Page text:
Australians are investing their money into ethical investments, forcing lenders to incentivise and reward the trend.
The 2021 Australian Energy Statistics for electricity generation shows that 24% of Australia’s electricity came from renewable energy last year, up from 21% the year prior.
This was driven by an increase in solar installation. Solar is now the largest source of renewable energy at 9% of total generation, up from 7% the year prior.
According to the report, one in four Australian homes now have solar – the highest uptake in the world.
Chief executive of the Clean Energy Council, Kane Thorton, said in the 2021 Clean Energy Australia Report that clean energy transition accelerated again in 2020 as wind and rooftop solar set new records, battery storage came of age, and the hydrogen sector continued its rapid development.
"An enormous amount of new clean energy capacity was added in 2020 as both the rooftop solar and wind sectors set new annual records," Mr Thornton said.
The latest report by the Electric Vehicle Council (EVC), shows 56% of Australians are now considering purchasing an electric car as their next vehicle.
The EVC attributes this increase largely to the growing awareness of the economic and environmental benefits of EVs, which is changing the way people think about their transport options.
Manufacturers are bringing more EVs to Australia as they wind down production of petrol and diesel vehicles. The price of EVs is expected to drop as innovation continues.
It's expected that Battery Electric Vehicles (BEVs) and Plug-in Hybrid Electric Vehicles (PHEVs) will reach cost parity with Internal Combustion Engine (ICE) Vehicles by 2025.
According to a poll by the Australia Institute, the majority of Australians support for governments to procure electric vehicle fleets (76%) and providing loans for electric vehicle uptake (55%).
The latest car sales data also shows a significant jump in demand for 'green vehicles' compared to a year ago.
Investing in ethical shares
Digital brokerage platform 'Stake' independently surveyed more than 1,000 young investors aged 18 to 40, finding 80% of young investors say they want to invest in green and sustainable technology.
More than 80% (18-20, 84% and 30-40, 80% respectively) are worried about the future of the planet when it comes to their investments.
Additionally, 31% predict that renewable energy will experience the most growth in the next 10 years.
Further, the establishment of ethically focussed investment companies such as Pengana International Equities Limited, use a 'negative screening' process to focus on ethical ASX listed companies.
Executive Director of Pengana Adam Myers told Savings.com.au that investors are increasingly interested in investing ethically.
"We are confronted everywhere with the reality of climate change. The overwhelming majority of investors when surveyed, said that they stick to their savings to be managed ethically and responsibly. So we know that the weight of money is moving in this direction," Mr Myers said.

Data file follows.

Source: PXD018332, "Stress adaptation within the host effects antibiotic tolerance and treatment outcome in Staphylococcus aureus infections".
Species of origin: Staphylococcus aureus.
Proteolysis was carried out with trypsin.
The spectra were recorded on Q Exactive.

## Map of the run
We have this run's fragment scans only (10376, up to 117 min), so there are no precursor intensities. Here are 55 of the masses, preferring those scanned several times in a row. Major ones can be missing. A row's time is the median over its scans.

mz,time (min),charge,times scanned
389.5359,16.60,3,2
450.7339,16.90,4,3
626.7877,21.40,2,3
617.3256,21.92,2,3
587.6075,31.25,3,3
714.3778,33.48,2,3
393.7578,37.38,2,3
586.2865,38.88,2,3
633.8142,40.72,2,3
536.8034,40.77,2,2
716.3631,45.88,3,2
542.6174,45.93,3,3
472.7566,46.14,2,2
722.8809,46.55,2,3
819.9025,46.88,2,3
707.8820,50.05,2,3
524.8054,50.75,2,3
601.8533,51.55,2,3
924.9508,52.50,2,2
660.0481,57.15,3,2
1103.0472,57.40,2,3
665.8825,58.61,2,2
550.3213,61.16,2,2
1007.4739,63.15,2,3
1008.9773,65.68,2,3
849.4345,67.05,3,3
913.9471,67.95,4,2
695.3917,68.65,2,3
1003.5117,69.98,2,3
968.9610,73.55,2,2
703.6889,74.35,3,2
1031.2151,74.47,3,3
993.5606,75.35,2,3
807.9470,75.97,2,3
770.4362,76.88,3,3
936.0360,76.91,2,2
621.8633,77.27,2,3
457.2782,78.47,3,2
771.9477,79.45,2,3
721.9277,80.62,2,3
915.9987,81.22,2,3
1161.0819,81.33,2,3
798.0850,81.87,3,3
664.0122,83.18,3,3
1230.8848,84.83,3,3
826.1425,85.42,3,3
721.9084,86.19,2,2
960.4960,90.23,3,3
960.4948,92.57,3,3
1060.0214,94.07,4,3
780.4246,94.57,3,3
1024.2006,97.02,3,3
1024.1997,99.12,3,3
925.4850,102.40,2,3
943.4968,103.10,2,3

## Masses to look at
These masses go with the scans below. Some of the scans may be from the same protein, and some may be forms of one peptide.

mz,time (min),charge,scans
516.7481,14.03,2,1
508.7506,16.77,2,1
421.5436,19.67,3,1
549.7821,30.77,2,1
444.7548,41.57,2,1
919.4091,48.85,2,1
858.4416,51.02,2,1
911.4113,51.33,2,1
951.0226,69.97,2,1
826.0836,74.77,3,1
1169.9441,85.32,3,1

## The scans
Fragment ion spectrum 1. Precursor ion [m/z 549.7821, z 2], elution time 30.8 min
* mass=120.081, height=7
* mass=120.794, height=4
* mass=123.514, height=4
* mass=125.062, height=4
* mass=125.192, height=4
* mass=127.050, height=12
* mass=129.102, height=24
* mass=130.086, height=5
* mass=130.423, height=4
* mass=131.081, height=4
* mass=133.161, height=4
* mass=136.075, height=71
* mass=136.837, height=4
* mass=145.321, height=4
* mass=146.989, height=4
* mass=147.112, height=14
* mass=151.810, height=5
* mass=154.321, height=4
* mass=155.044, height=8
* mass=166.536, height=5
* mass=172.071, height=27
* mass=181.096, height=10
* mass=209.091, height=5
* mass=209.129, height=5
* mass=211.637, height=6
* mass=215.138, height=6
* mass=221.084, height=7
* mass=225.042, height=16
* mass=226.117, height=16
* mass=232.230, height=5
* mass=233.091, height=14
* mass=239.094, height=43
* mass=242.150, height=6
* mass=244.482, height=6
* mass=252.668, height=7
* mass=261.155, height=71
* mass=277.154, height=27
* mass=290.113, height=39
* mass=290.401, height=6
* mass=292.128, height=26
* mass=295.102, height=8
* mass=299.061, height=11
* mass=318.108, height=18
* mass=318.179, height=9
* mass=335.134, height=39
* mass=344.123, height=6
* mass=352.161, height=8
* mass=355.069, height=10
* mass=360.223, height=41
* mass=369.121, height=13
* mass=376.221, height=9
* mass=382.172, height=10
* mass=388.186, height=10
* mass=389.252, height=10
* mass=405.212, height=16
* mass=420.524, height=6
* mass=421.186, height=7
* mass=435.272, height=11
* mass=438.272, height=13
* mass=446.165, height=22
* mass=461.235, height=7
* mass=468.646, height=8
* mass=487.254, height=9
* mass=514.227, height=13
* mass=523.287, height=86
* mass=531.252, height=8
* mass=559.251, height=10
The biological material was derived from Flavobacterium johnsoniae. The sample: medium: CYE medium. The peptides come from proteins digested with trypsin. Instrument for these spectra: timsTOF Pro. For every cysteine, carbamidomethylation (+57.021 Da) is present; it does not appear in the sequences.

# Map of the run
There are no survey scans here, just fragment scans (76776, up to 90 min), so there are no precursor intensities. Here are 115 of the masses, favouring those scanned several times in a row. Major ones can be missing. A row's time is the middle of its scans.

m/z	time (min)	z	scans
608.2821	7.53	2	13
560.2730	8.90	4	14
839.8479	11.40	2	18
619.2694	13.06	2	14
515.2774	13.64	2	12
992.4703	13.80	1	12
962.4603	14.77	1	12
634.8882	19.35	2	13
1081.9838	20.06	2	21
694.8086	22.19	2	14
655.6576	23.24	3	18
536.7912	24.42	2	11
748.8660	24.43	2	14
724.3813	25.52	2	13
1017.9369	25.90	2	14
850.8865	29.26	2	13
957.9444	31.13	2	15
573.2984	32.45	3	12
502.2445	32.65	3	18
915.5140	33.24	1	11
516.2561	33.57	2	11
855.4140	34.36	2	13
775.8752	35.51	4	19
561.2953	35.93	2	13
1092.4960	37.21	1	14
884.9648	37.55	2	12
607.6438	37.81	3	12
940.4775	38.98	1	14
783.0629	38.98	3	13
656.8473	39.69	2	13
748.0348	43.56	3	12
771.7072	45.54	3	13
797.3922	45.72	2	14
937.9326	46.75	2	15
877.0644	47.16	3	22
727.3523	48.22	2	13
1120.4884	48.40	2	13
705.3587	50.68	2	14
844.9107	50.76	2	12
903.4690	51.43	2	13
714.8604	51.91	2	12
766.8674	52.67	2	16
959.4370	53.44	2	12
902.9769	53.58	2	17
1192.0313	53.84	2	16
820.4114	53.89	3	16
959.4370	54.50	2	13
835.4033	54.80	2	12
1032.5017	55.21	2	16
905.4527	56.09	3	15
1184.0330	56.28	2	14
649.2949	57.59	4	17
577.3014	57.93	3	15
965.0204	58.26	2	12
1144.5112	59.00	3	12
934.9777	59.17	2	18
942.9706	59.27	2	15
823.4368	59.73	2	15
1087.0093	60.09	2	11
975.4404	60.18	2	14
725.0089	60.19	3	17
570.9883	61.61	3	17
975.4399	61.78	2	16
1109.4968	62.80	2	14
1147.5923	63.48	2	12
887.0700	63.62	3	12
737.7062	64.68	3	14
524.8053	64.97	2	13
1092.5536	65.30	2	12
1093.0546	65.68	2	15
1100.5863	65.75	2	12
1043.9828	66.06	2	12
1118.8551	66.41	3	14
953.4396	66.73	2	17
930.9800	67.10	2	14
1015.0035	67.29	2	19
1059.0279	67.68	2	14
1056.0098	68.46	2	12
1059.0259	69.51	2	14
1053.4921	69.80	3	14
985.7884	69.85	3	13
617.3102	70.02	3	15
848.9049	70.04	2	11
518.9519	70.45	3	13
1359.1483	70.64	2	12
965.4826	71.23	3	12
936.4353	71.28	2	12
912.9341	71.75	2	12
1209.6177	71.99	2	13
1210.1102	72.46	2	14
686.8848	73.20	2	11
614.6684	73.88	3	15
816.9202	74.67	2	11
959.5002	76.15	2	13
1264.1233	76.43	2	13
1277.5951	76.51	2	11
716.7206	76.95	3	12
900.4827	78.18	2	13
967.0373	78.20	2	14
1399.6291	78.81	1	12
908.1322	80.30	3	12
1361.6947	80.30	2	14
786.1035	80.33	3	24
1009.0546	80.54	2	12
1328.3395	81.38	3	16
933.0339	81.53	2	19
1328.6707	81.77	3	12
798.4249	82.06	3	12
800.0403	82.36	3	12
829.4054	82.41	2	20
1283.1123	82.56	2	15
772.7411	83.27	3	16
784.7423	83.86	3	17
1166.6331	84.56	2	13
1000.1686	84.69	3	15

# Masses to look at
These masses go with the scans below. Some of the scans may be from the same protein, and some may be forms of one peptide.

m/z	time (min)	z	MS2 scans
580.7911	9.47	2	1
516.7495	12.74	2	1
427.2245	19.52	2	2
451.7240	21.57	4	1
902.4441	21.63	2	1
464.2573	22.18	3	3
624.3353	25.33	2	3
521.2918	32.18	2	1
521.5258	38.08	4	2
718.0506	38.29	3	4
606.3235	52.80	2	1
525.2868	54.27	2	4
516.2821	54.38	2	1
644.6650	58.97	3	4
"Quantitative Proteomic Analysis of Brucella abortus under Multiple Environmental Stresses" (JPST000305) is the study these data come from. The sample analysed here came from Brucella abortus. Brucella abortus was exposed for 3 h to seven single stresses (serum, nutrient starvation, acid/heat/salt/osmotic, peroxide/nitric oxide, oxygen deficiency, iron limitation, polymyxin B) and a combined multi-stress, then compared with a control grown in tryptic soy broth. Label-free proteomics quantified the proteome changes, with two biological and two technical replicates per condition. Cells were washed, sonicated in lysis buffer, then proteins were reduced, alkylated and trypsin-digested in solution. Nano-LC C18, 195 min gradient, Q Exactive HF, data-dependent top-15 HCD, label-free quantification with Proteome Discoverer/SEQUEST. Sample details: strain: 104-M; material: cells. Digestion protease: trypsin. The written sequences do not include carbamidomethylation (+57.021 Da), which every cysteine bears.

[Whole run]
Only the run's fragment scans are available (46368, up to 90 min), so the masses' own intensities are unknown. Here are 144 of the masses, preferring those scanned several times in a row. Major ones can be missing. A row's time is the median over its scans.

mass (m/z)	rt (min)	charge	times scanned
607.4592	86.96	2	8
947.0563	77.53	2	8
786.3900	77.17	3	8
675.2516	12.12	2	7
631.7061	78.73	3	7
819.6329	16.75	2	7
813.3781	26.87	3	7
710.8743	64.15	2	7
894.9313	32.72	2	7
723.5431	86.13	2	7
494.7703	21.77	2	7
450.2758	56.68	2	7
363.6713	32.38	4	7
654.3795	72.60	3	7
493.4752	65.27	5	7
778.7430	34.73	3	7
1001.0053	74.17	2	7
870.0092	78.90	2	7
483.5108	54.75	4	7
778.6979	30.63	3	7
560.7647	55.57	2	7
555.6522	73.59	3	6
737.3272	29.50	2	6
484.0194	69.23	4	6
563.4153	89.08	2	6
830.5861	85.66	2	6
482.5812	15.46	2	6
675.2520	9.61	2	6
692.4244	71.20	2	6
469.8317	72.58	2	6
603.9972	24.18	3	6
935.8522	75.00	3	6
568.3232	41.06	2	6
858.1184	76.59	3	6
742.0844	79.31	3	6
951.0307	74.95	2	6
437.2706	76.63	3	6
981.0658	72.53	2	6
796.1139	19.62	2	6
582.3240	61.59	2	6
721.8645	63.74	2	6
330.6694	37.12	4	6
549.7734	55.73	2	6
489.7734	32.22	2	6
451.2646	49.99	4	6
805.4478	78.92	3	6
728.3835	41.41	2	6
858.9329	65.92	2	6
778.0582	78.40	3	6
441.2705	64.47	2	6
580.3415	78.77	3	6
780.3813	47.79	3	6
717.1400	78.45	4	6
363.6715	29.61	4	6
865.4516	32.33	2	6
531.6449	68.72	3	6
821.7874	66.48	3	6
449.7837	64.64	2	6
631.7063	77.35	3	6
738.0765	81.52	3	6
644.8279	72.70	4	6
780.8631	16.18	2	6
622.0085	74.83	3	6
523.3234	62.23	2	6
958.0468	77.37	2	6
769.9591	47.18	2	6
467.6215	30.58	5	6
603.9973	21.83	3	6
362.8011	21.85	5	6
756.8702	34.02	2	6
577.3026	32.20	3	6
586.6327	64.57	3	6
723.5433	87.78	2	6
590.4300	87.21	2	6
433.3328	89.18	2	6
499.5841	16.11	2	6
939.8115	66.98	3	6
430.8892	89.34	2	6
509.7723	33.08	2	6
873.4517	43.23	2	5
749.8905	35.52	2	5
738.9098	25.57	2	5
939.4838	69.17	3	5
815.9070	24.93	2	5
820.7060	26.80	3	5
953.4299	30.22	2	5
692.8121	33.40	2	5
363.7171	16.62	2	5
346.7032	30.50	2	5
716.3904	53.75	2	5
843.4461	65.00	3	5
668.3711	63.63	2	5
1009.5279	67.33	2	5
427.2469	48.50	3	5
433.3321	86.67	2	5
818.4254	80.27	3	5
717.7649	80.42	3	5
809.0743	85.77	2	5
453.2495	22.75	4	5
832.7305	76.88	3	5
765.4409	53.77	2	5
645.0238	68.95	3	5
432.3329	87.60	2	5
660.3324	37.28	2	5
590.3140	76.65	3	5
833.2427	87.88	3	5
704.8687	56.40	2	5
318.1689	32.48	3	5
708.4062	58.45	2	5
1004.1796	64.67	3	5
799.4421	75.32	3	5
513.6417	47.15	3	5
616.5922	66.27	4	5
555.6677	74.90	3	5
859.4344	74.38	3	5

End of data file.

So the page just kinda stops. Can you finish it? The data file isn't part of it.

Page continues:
Mr Myers said that Pengana Capital uses negative screening to exclude companies based on what they do, and use positive screening to include companies that are engaged in ethical practices.
"Our International ethical fund excludes all exposure to companies that do damage to people, animals, or the planet, basically," he said.
"We positively screen sustainable impact where we say we want to invest in companies which produce goods and services to address sustainability challenges."
'Negative screening' refers to the concept of avoiding investment in companies that derive operating revenues from direct and material business involvement in non-sustainable endeavors such as:
Mr Myers emphasised that ethical investing is the way of the future.
"The global warming though awareness, I think that it's just going to be the way that we all invest. Ultimately, I think we'll all eventually get there. It just depends on on how long and what the process looks like along the way," he said.
Research from Morningstar also found portfolios 'overweight' with ethical investments tended to outperform the global benchmark over the past eight years.
How are lenders responding to this growing trend?
According to Firstmac, one of Australia's largest non bank lenders, there is increased customer demand for financial products that help them contribute to Australia’s transition to a more sustainable future.
Firstmac's response to this challenge has been to discount the base interest rate for all construction loans and loans for homes less than one-year-old, where the home has a NatHERs energy rating of at least 7 stars.
"Firstmac has offered discounted green car finance to buyers who choose low emission vehicles. The success of this program has led Firstmac to now develop this innovative green home loan product," Firstmac managing director Kim Cannon said.
Similarly, CBA introduced its own 'Green Loan' for members with existing CBA home loans.
Customers with an eligible CommBank home loan or investment home loan can use the CommBank Green Loan to buy and install eligible clean energy products such as solar panels, battery packs and solar hot water systems at the property secured by their existing home loan.
Community First Credit Union also introduced a personal loan under 4% for the purchase of 'green' products such as solar panels and batteries.
Bank Australia has long made a green push, refusing to lend to industries involved in fossil fuels, live animal exports and more.
In late 2020 ANZ also pledged to stop funding thermal coal by 2030.
Image by Andrew Coelho via Unsplash